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Women’s Awareness Month in Montgomery County

Women’s Awareness Month is celebrated every year in March across the world in countries such as the United States, the United Kingdom and Australia. This month includes International Women’s Day on March 8th and several other events held by various organizations. This holiday can be traced back to 1911, when it was established to recognize the influence of women in various career fields. The main focus was on leadership and women who had been influential in society.

Various middle and elementary schools around the county have planned awareness month activities for students. Particularly, schools with primary/middle years program, such as Julius West Middle School, highlighted the contributions of women through trivia games, morning announcements, and contests.

Trevor Campbell, a senior at Seneca Valley High School, agrees with the mission of the holiday. “A lot of men are remembered for their contributions, women should be remembered as well because they have also made just as many contributions.”

As time progressed, more leaders grew to recognize the pivotal contributions of women to societies. Couple with a three decade long feminist campaign, the US Congress officially declared March as Women’s Awareness Month in 1987.

Nowadays, the month of March is a prime time to educate the public about women’s roles in our past and present. Nonetheless, debate still occurs as to whether it implies a perception of equality or stands as another sign that women are “victims of the past.” Prabhleen Aneja, a senior at Paint Branch High School, says that “one side of [her] says we need woman’s awareness month. On the other side, there should be a day where woman’s awareness month isn’t needed. We, as women, don’t want to always be treated as special. We don’t want more, but just as much as men.”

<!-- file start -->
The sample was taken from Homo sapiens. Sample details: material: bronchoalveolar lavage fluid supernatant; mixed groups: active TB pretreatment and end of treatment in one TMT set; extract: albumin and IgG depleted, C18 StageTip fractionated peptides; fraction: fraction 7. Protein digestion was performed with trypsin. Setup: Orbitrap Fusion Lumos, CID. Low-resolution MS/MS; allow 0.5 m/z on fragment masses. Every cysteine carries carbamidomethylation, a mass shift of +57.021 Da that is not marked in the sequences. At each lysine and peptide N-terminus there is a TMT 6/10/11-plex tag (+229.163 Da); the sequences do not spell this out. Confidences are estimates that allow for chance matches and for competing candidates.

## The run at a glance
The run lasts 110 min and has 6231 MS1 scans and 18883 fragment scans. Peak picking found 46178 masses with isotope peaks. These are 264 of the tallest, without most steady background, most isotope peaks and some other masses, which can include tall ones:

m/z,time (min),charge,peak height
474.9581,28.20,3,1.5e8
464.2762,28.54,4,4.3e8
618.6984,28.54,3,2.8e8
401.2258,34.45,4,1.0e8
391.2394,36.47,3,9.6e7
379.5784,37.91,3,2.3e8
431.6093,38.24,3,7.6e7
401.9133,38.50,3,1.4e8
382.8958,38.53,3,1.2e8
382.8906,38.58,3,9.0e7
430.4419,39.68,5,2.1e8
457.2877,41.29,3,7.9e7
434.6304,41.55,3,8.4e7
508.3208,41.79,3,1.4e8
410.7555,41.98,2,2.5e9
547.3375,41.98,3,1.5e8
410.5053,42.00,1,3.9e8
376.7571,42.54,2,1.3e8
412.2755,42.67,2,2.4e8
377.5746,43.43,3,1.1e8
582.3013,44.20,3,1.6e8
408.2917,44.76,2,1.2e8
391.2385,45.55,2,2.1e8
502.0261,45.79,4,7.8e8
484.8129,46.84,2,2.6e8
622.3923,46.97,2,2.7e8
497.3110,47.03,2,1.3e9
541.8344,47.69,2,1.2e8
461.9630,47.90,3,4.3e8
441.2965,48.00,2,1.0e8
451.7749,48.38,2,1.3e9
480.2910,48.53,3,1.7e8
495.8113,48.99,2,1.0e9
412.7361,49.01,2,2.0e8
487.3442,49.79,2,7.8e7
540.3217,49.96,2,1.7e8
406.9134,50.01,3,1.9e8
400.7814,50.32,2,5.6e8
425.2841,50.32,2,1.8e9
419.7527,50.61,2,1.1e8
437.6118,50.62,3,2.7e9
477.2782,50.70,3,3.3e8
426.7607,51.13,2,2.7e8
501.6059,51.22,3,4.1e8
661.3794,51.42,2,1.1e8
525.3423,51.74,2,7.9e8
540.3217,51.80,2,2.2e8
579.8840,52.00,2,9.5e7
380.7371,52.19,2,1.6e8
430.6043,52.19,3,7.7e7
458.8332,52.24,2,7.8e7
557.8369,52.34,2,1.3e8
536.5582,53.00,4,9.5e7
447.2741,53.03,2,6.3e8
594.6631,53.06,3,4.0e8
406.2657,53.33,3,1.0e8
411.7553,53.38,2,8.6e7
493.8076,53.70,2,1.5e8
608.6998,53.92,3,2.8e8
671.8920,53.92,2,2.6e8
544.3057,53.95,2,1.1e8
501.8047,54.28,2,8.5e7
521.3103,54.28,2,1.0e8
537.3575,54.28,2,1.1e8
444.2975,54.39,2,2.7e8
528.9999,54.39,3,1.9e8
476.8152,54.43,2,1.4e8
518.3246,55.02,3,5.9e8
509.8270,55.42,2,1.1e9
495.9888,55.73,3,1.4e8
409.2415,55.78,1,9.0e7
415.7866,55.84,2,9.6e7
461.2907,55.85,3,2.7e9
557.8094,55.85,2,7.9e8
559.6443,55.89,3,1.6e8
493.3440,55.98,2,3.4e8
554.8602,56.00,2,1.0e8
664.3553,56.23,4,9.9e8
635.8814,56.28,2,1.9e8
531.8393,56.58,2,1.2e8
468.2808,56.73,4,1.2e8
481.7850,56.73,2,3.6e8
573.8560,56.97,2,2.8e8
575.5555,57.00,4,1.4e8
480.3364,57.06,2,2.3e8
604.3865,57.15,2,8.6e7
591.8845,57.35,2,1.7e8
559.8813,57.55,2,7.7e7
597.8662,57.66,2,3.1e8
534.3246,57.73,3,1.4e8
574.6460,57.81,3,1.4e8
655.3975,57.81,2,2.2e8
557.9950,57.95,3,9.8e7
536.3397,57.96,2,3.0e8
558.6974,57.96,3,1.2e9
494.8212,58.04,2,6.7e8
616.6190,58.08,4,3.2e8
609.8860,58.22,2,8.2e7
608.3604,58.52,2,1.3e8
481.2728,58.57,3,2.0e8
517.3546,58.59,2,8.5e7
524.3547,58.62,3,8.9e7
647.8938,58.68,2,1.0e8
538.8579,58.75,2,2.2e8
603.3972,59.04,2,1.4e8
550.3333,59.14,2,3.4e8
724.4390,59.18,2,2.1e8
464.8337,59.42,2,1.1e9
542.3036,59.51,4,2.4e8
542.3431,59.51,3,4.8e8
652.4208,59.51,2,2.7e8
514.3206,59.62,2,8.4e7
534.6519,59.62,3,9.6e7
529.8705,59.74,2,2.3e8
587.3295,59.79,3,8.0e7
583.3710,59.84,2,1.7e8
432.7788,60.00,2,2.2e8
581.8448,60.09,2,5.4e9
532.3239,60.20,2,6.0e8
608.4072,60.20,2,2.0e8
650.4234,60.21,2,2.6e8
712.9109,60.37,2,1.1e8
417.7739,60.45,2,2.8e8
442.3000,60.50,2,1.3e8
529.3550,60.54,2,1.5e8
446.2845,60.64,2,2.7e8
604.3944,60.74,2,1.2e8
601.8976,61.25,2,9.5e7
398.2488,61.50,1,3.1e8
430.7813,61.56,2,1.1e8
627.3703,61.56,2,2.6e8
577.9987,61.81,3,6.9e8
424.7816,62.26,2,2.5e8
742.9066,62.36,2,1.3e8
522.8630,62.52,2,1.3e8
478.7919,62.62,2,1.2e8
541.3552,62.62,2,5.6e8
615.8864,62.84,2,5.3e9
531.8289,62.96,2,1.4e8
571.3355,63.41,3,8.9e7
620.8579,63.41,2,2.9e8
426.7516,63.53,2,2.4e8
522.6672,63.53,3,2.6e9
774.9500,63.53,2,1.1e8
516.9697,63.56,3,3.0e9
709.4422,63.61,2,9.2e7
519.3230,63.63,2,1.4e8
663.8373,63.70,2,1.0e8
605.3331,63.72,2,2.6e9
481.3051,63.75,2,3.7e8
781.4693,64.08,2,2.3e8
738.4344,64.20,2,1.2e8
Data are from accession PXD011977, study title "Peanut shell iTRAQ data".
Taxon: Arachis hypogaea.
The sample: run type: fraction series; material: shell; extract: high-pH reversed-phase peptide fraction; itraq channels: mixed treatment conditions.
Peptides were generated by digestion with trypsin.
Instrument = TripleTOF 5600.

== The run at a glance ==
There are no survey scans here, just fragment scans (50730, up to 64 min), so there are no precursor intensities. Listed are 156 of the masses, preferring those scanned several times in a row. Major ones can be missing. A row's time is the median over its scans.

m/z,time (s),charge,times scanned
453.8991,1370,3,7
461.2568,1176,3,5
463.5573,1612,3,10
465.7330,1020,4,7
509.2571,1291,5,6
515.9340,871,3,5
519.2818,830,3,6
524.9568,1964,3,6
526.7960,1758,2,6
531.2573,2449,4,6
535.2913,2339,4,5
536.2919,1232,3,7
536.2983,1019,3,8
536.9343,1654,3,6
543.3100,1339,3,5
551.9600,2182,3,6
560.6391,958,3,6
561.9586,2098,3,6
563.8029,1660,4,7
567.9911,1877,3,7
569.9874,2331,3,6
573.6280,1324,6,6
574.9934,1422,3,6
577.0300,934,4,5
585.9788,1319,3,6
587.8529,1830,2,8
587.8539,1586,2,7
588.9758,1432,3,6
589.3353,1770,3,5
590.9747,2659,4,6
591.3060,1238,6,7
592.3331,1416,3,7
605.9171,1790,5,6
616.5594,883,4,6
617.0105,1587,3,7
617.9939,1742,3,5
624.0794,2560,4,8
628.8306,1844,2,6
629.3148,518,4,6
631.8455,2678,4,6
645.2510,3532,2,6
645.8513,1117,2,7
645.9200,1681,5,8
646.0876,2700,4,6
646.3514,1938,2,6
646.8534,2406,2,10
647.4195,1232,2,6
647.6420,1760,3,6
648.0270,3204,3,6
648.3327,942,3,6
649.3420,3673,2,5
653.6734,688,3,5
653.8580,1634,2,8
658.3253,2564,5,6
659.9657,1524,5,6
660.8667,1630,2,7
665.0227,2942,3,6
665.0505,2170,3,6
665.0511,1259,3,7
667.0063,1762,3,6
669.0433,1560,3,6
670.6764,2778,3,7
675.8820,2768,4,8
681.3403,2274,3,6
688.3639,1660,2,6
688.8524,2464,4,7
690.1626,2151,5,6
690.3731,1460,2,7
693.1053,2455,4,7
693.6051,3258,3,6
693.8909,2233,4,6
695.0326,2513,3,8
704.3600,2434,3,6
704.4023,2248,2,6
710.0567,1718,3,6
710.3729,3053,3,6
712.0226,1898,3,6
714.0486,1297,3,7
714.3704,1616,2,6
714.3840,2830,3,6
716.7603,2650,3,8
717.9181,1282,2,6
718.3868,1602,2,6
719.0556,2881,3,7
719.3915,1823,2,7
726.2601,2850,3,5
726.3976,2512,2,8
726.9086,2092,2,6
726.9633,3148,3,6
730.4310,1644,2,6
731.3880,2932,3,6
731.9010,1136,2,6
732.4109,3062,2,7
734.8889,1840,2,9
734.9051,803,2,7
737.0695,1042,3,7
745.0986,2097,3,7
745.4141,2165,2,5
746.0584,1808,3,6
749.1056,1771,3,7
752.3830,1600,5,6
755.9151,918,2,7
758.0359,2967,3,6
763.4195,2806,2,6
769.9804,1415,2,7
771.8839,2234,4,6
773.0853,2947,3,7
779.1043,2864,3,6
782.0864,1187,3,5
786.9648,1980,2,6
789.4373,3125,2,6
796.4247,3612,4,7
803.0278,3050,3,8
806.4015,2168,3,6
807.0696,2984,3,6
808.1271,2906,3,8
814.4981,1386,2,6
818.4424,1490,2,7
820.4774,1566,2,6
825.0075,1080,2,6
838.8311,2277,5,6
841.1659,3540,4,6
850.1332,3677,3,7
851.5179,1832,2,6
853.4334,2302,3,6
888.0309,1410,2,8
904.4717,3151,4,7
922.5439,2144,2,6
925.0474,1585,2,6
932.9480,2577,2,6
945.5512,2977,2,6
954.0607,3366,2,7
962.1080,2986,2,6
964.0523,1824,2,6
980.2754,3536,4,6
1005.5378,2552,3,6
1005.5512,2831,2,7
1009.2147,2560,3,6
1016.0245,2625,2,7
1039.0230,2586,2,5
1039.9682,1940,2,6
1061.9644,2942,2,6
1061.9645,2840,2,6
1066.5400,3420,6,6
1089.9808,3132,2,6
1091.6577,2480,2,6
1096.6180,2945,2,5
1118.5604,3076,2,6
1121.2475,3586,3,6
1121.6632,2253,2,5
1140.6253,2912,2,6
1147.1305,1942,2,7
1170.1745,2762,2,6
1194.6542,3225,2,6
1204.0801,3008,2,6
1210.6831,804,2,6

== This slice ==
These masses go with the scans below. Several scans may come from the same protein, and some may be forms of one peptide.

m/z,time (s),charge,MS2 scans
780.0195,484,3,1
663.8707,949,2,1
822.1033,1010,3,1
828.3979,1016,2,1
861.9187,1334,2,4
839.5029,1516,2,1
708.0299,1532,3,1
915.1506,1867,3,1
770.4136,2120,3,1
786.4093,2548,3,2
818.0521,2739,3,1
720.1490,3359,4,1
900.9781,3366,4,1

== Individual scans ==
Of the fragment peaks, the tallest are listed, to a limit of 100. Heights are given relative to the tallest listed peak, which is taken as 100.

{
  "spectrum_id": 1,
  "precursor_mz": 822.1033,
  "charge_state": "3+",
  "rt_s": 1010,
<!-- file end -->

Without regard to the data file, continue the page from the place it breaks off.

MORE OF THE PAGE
Nonetheless, Eryn Gerber, a junior at Seneca Valley High School, believes that this month is a chance to show that “[women] can actually do something of importance, which can motivate more young women to strive to achieve whatever their hearts desire.”

While certain names, such as Florence Nightingale, Jane Austen, and Marie Curie are familiar to almost every home, millions of unsung women have paved groundwork for the advent of our modern state and continual progress. The road for women to reach fulfill their dreams has oftentimes been flooded with obstacles. As accounted in Betty Friedan’s The Feminine Mystique is 1963, many cultures deem homes as the only suitable workplace for women. A worriless, serene life as the husband’s caregiver and the children’s caretaker epitomized the perception of ‘the other sex’ for many centuries. To struggle against stereotypes, as paralleled in Kate Chopin’s The Awakening (1911), often implicated disastrous outcomes. Nonetheless, in the modern era, women have found grounds in careers previously deemed as “sacrilegious,” such as science, politics, and business. The signs of yet another empowered generation of females are witnessed in MCPS.

“Every year we hold an invitational conference for seventh grade girls interested in STEM (science, technology, engineering, mathematics),” says a science teacher at Blair High School, “and it’s thrilling to me to see so many bright young girls coming here. When I was in high school, I was about the only girl in my physics class. Now, I’d say with confidence, that the ratio of boys to girls is 1 to 1.”

Article by Aman Kaur, junior at Seneca Valley High School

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